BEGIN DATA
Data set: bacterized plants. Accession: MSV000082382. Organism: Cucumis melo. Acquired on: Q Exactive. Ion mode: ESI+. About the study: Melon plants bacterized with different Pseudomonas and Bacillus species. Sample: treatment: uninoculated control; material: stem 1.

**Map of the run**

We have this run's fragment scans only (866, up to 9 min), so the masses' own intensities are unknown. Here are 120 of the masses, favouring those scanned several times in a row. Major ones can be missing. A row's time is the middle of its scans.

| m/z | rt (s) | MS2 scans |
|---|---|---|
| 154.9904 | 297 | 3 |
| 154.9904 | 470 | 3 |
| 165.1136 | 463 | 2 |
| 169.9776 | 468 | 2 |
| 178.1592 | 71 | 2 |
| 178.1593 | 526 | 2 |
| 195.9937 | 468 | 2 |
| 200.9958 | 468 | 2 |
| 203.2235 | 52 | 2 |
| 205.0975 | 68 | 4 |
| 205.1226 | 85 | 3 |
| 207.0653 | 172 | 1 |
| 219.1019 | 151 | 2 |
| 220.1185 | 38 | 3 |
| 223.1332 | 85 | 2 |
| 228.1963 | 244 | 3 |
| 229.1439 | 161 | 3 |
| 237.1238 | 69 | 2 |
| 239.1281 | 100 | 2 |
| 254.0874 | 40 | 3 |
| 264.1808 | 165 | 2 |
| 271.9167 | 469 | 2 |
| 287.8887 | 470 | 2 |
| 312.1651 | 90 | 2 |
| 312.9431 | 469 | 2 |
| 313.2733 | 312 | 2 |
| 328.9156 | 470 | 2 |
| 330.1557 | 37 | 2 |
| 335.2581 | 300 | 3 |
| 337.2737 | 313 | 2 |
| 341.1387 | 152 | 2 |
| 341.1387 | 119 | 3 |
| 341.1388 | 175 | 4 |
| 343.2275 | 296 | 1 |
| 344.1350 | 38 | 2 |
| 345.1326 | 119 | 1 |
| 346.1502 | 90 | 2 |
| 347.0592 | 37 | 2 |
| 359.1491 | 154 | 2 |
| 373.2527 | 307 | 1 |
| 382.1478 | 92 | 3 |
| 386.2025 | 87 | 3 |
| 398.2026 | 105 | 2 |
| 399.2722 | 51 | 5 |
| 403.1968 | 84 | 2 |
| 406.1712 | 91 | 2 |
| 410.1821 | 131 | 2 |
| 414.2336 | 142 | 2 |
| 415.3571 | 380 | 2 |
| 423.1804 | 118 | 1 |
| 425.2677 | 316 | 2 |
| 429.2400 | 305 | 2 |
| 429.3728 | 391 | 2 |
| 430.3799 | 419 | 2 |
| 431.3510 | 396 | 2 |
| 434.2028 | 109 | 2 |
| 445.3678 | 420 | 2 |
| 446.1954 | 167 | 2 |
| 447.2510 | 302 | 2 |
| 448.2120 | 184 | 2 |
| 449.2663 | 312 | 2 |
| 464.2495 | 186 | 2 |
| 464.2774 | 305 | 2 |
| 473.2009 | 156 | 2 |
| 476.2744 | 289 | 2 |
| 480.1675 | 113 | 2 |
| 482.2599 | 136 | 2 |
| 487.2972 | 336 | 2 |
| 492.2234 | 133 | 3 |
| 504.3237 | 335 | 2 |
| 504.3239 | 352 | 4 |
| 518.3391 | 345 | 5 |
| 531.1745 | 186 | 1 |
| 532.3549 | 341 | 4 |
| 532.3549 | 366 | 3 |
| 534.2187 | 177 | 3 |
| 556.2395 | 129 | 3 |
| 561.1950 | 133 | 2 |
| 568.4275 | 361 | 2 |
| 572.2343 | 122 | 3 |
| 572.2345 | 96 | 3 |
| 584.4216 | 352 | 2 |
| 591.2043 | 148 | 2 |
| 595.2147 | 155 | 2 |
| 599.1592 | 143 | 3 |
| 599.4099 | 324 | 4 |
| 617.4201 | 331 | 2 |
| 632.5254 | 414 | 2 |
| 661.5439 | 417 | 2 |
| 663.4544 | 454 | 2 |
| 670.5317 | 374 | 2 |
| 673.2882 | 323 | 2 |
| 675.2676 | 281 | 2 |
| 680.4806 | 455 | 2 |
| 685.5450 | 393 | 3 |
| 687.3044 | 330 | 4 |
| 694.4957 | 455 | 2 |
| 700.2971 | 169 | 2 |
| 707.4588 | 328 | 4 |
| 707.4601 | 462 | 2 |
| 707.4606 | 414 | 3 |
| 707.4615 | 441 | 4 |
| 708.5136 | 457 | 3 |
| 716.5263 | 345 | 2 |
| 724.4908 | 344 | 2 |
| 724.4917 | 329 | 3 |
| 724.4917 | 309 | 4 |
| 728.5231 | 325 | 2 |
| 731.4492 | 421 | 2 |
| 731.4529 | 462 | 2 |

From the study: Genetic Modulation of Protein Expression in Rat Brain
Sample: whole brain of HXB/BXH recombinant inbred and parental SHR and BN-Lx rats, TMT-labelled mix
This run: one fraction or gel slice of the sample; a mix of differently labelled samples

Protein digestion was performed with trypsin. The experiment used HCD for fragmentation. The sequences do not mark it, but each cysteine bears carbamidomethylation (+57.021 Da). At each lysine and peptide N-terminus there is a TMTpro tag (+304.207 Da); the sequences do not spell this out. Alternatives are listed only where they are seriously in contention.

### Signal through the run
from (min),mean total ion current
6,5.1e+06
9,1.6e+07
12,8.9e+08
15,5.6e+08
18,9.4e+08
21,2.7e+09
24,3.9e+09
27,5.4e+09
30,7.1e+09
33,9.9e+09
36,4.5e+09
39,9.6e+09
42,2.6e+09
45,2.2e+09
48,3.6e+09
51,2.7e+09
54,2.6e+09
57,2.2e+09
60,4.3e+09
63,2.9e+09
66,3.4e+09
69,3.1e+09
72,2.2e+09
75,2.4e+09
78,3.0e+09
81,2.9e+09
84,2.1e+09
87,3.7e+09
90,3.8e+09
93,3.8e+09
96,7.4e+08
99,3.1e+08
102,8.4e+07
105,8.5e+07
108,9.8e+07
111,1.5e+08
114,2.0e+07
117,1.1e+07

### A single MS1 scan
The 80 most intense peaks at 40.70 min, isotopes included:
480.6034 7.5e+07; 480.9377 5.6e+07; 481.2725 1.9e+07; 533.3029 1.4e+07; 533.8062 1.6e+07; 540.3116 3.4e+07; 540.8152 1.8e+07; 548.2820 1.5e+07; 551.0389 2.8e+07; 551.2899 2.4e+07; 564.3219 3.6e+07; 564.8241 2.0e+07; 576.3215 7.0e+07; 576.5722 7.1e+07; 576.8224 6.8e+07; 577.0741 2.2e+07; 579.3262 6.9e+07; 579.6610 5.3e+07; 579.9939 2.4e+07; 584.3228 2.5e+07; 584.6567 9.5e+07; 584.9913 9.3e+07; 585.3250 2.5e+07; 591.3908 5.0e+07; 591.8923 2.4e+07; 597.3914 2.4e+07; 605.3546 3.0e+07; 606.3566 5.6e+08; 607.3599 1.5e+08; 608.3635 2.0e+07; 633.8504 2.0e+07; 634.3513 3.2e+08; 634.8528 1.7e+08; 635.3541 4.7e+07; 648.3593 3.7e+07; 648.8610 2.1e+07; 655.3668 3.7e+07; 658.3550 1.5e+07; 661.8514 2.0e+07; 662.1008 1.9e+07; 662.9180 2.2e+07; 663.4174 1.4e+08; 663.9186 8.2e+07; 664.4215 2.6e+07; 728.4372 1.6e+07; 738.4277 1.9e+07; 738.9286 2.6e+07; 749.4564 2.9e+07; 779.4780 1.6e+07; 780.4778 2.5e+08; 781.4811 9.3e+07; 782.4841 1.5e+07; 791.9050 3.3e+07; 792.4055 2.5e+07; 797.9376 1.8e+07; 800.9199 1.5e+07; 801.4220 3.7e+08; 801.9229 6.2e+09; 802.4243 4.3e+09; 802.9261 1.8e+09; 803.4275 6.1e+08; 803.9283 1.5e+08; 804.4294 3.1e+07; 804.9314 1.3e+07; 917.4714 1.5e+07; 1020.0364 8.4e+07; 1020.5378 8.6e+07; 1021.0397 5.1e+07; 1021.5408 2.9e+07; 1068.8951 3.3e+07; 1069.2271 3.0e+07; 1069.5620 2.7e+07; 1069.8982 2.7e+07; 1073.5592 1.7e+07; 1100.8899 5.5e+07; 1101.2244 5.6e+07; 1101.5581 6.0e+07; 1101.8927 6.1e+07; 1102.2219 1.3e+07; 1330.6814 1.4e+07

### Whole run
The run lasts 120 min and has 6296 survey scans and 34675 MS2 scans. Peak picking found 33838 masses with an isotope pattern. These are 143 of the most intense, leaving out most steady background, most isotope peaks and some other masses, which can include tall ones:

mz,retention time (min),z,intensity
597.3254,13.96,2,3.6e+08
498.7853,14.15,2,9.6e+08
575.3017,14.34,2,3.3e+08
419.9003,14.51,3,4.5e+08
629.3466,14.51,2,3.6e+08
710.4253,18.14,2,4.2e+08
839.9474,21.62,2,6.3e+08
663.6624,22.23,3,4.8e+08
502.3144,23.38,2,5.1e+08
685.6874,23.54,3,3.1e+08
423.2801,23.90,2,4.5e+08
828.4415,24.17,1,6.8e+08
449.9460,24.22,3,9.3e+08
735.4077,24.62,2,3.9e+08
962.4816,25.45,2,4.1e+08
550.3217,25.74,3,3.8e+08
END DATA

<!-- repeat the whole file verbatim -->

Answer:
Data set: bacterized plants. Accession: MSV000082382. Organism: Cucumis melo. Acquired on: Q Exactive. Ion mode: ESI+. About the study: Melon plants bacterized with different Pseudomonas and Bacillus species. Sample: treatment: uninoculated control; material: stem 1.

**Map of the run**

We have this run's fragment scans only (866, up to 9 min), so the masses' own intensities are unknown. Here are 120 of the masses, favouring those scanned several times in a row. Major ones can be missing. A row's time is the middle of its scans.

| m/z | rt (s) | MS2 scans |
|---|---|---|
| 154.9904 | 297 | 3 |
| 154.9904 | 470 | 3 |
| 165.1136 | 463 | 2 |
| 169.9776 | 468 | 2 |
| 178.1592 | 71 | 2 |
| 178.1593 | 526 | 2 |
| 195.9937 | 468 | 2 |
| 200.9958 | 468 | 2 |
| 203.2235 | 52 | 2 |
| 205.0975 | 68 | 4 |
| 205.1226 | 85 | 3 |
| 207.0653 | 172 | 1 |
| 219.1019 | 151 | 2 |
| 220.1185 | 38 | 3 |
| 223.1332 | 85 | 2 |
| 228.1963 | 244 | 3 |
| 229.1439 | 161 | 3 |
| 237.1238 | 69 | 2 |
| 239.1281 | 100 | 2 |
| 254.0874 | 40 | 3 |
| 264.1808 | 165 | 2 |
| 271.9167 | 469 | 2 |
| 287.8887 | 470 | 2 |
| 312.1651 | 90 | 2 |
| 312.9431 | 469 | 2 |
| 313.2733 | 312 | 2 |
| 328.9156 | 470 | 2 |
| 330.1557 | 37 | 2 |
| 335.2581 | 300 | 3 |
| 337.2737 | 313 | 2 |
| 341.1387 | 152 | 2 |
| 341.1387 | 119 | 3 |
| 341.1388 | 175 | 4 |
| 343.2275 | 296 | 1 |
| 344.1350 | 38 | 2 |
| 345.1326 | 119 | 1 |
| 346.1502 | 90 | 2 |
| 347.0592 | 37 | 2 |
| 359.1491 | 154 | 2 |
| 373.2527 | 307 | 1 |
| 382.1478 | 92 | 3 |
| 386.2025 | 87 | 3 |
| 398.2026 | 105 | 2 |
| 399.2722 | 51 | 5 |
| 403.1968 | 84 | 2 |
| 406.1712 | 91 | 2 |
| 410.1821 | 131 | 2 |
| 414.2336 | 142 | 2 |
| 415.3571 | 380 | 2 |
| 423.1804 | 118 | 1 |
| 425.2677 | 316 | 2 |
| 429.2400 | 305 | 2 |
| 429.3728 | 391 | 2 |
| 430.3799 | 419 | 2 |
| 431.3510 | 396 | 2 |
| 434.2028 | 109 | 2 |
| 445.3678 | 420 | 2 |
| 446.1954 | 167 | 2 |
| 447.2510 | 302 | 2 |
| 448.2120 | 184 | 2 |
| 449.2663 | 312 | 2 |
| 464.2495 | 186 | 2 |
| 464.2774 | 305 | 2 |
| 473.2009 | 156 | 2 |
| 476.2744 | 289 | 2 |
| 480.1675 | 113 | 2 |
| 482.2599 | 136 | 2 |
| 487.2972 | 336 | 2 |
| 492.2234 | 133 | 3 |
| 504.3237 | 335 | 2 |
| 504.3239 | 352 | 4 |
| 518.3391 | 345 | 5 |
| 531.1745 | 186 | 1 |
| 532.3549 | 341 | 4 |
| 532.3549 | 366 | 3 |
| 534.2187 | 177 | 3 |
| 556.2395 | 129 | 3 |
| 561.1950 | 133 | 2 |
| 568.4275 | 361 | 2 |
| 572.2343 | 122 | 3 |
| 572.2345 | 96 | 3 |
| 584.4216 | 352 | 2 |
| 591.2043 | 148 | 2 |
| 595.2147 | 155 | 2 |
| 599.1592 | 143 | 3 |
| 599.4099 | 324 | 4 |
| 617.4201 | 331 | 2 |
| 632.5254 | 414 | 2 |
| 661.5439 | 417 | 2 |
| 663.4544 | 454 | 2 |
| 670.5317 | 374 | 2 |
| 673.2882 | 323 | 2 |
| 675.2676 | 281 | 2 |
| 680.4806 | 455 | 2 |
| 685.5450 | 393 | 3 |
| 687.3044 | 330 | 4 |
| 694.4957 | 455 | 2 |
| 700.2971 | 169 | 2 |
| 707.4588 | 328 | 4 |
| 707.4601 | 462 | 2 |
| 707.4606 | 414 | 3 |
| 707.4615 | 441 | 4 |
| 708.5136 | 457 | 3 |
| 716.5263 | 345 | 2 |
| 724.4908 | 344 | 2 |
| 724.4917 | 329 | 3 |
| 724.4917 | 309 | 4 |
| 728.5231 | 325 | 2 |
| 731.4492 | 421 | 2 |
| 731.4529 | 462 | 2 |

From the study: Genetic Modulation of Protein Expression in Rat Brain
Sample: whole brain of HXB/BXH recombinant inbred and parental SHR and BN-Lx rats, TMT-labelled mix
This run: one fraction or gel slice of the sample; a mix of differently labelled samples

Protein digestion was performed with trypsin. The experiment used HCD for fragmentation. The sequences do not mark it, but each cysteine bears carbamidomethylation (+57.021 Da). At each lysine and peptide N-terminus there is a TMTpro tag (+304.207 Da); the sequences do not spell this out. Alternatives are listed only where they are seriously in contention.

### Signal through the run
from (min),mean total ion current
6,5.1e+06
9,1.6e+07
12,8.9e+08
15,5.6e+08
18,9.4e+08
21,2.7e+09
24,3.9e+09
27,5.4e+09
30,7.1e+09
33,9.9e+09
36,4.5e+09
39,9.6e+09
42,2.6e+09
45,2.2e+09
48,3.6e+09
51,2.7e+09
54,2.6e+09
57,2.2e+09
60,4.3e+09
63,2.9e+09
66,3.4e+09
69,3.1e+09
72,2.2e+09
75,2.4e+09
78,3.0e+09
81,2.9e+09
84,2.1e+09
87,3.7e+09
90,3.8e+09
93,3.8e+09
96,7.4e+08
99,3.1e+08
102,8.4e+07
105,8.5e+07
108,9.8e+07
111,1.5e+08
114,2.0e+07
117,1.1e+07

### A single MS1 scan
The 80 most intense peaks at 40.70 min, isotopes included:
480.6034 7.5e+07; 480.9377 5.6e+07; 481.2725 1.9e+07; 533.3029 1.4e+07; 533.8062 1.6e+07; 540.3116 3.4e+07; 540.8152 1.8e+07; 548.2820 1.5e+07; 551.0389 2.8e+07; 551.2899 2.4e+07; 564.3219 3.6e+07; 564.8241 2.0e+07; 576.3215 7.0e+07; 576.5722 7.1e+07; 576.8224 6.8e+07; 577.0741 2.2e+07; 579.3262 6.9e+07; 579.6610 5.3e+07; 579.9939 2.4e+07; 584.3228 2.5e+07; 584.6567 9.5e+07; 584.9913 9.3e+07; 585.3250 2.5e+07; 591.3908 5.0e+07; 591.8923 2.4e+07; 597.3914 2.4e+07; 605.3546 3.0e+07; 606.3566 5.6e+08; 607.3599 1.5e+08; 608.3635 2.0e+07; 633.8504 2.0e+07; 634.3513 3.2e+08; 634.8528 1.7e+08; 635.3541 4.7e+07; 648.3593 3.7e+07; 648.8610 2.1e+07; 655.3668 3.7e+07; 658.3550 1.5e+07; 661.8514 2.0e+07; 662.1008 1.9e+07; 662.9180 2.2e+07; 663.4174 1.4e+08; 663.9186 8.2e+07; 664.4215 2.6e+07; 728.4372 1.6e+07; 738.4277 1.9e+07; 738.9286 2.6e+07; 749.4564 2.9e+07; 779.4780 1.6e+07; 780.4778 2.5e+08; 781.4811 9.3e+07; 782.4841 1.5e+07; 791.9050 3.3e+07; 792.4055 2.5e+07; 797.9376 1.8e+07; 800.9199 1.5e+07; 801.4220 3.7e+08; 801.9229 6.2e+09; 802.4243 4.3e+09; 802.9261 1.8e+09; 803.4275 6.1e+08; 803.9283 1.5e+08; 804.4294 3.1e+07; 804.9314 1.3e+07; 917.4714 1.5e+07; 1020.0364 8.4e+07; 1020.5378 8.6e+07; 1021.0397 5.1e+07; 1021.5408 2.9e+07; 1068.8951 3.3e+07; 1069.2271 3.0e+07; 1069.5620 2.7e+07; 1069.8982 2.7e+07; 1073.5592 1.7e+07; 1100.8899 5.5e+07; 1101.2244 5.6e+07; 1101.5581 6.0e+07; 1101.8927 6.1e+07; 1102.2219 1.3e+07; 1330.6814 1.4e+07

### Whole run
The run lasts 120 min and has 6296 survey scans and 34675 MS2 scans. Peak picking found 33838 masses with an isotope pattern. These are 143 of the most intense, leaving out most steady background, most isotope peaks and some other masses, which can include tall ones:

mz,retention time (min),z,intensity
597.3254,13.96,2,3.6e+08
498.7853,14.15,2,9.6e+08
575.3017,14.34,2,3.3e+08
419.9003,14.51,3,4.5e+08
629.3466,14.51,2,3.6e+08
710.4253,18.14,2,4.2e+08
839.9474,21.62,2,6.3e+08
663.6624,22.23,3,4.8e+08
502.3144,23.38,2,5.1e+08
685.6874,23.54,3,3.1e+08
423.2801,23.90,2,4.5e+08
828.4415,24.17,1,6.8e+08
449.9460,24.22,3,9.3e+08
735.4077,24.62,2,3.9e+08
962.4816,25.45,2,4.1e+08
550.3217,25.74,3,3.8e+08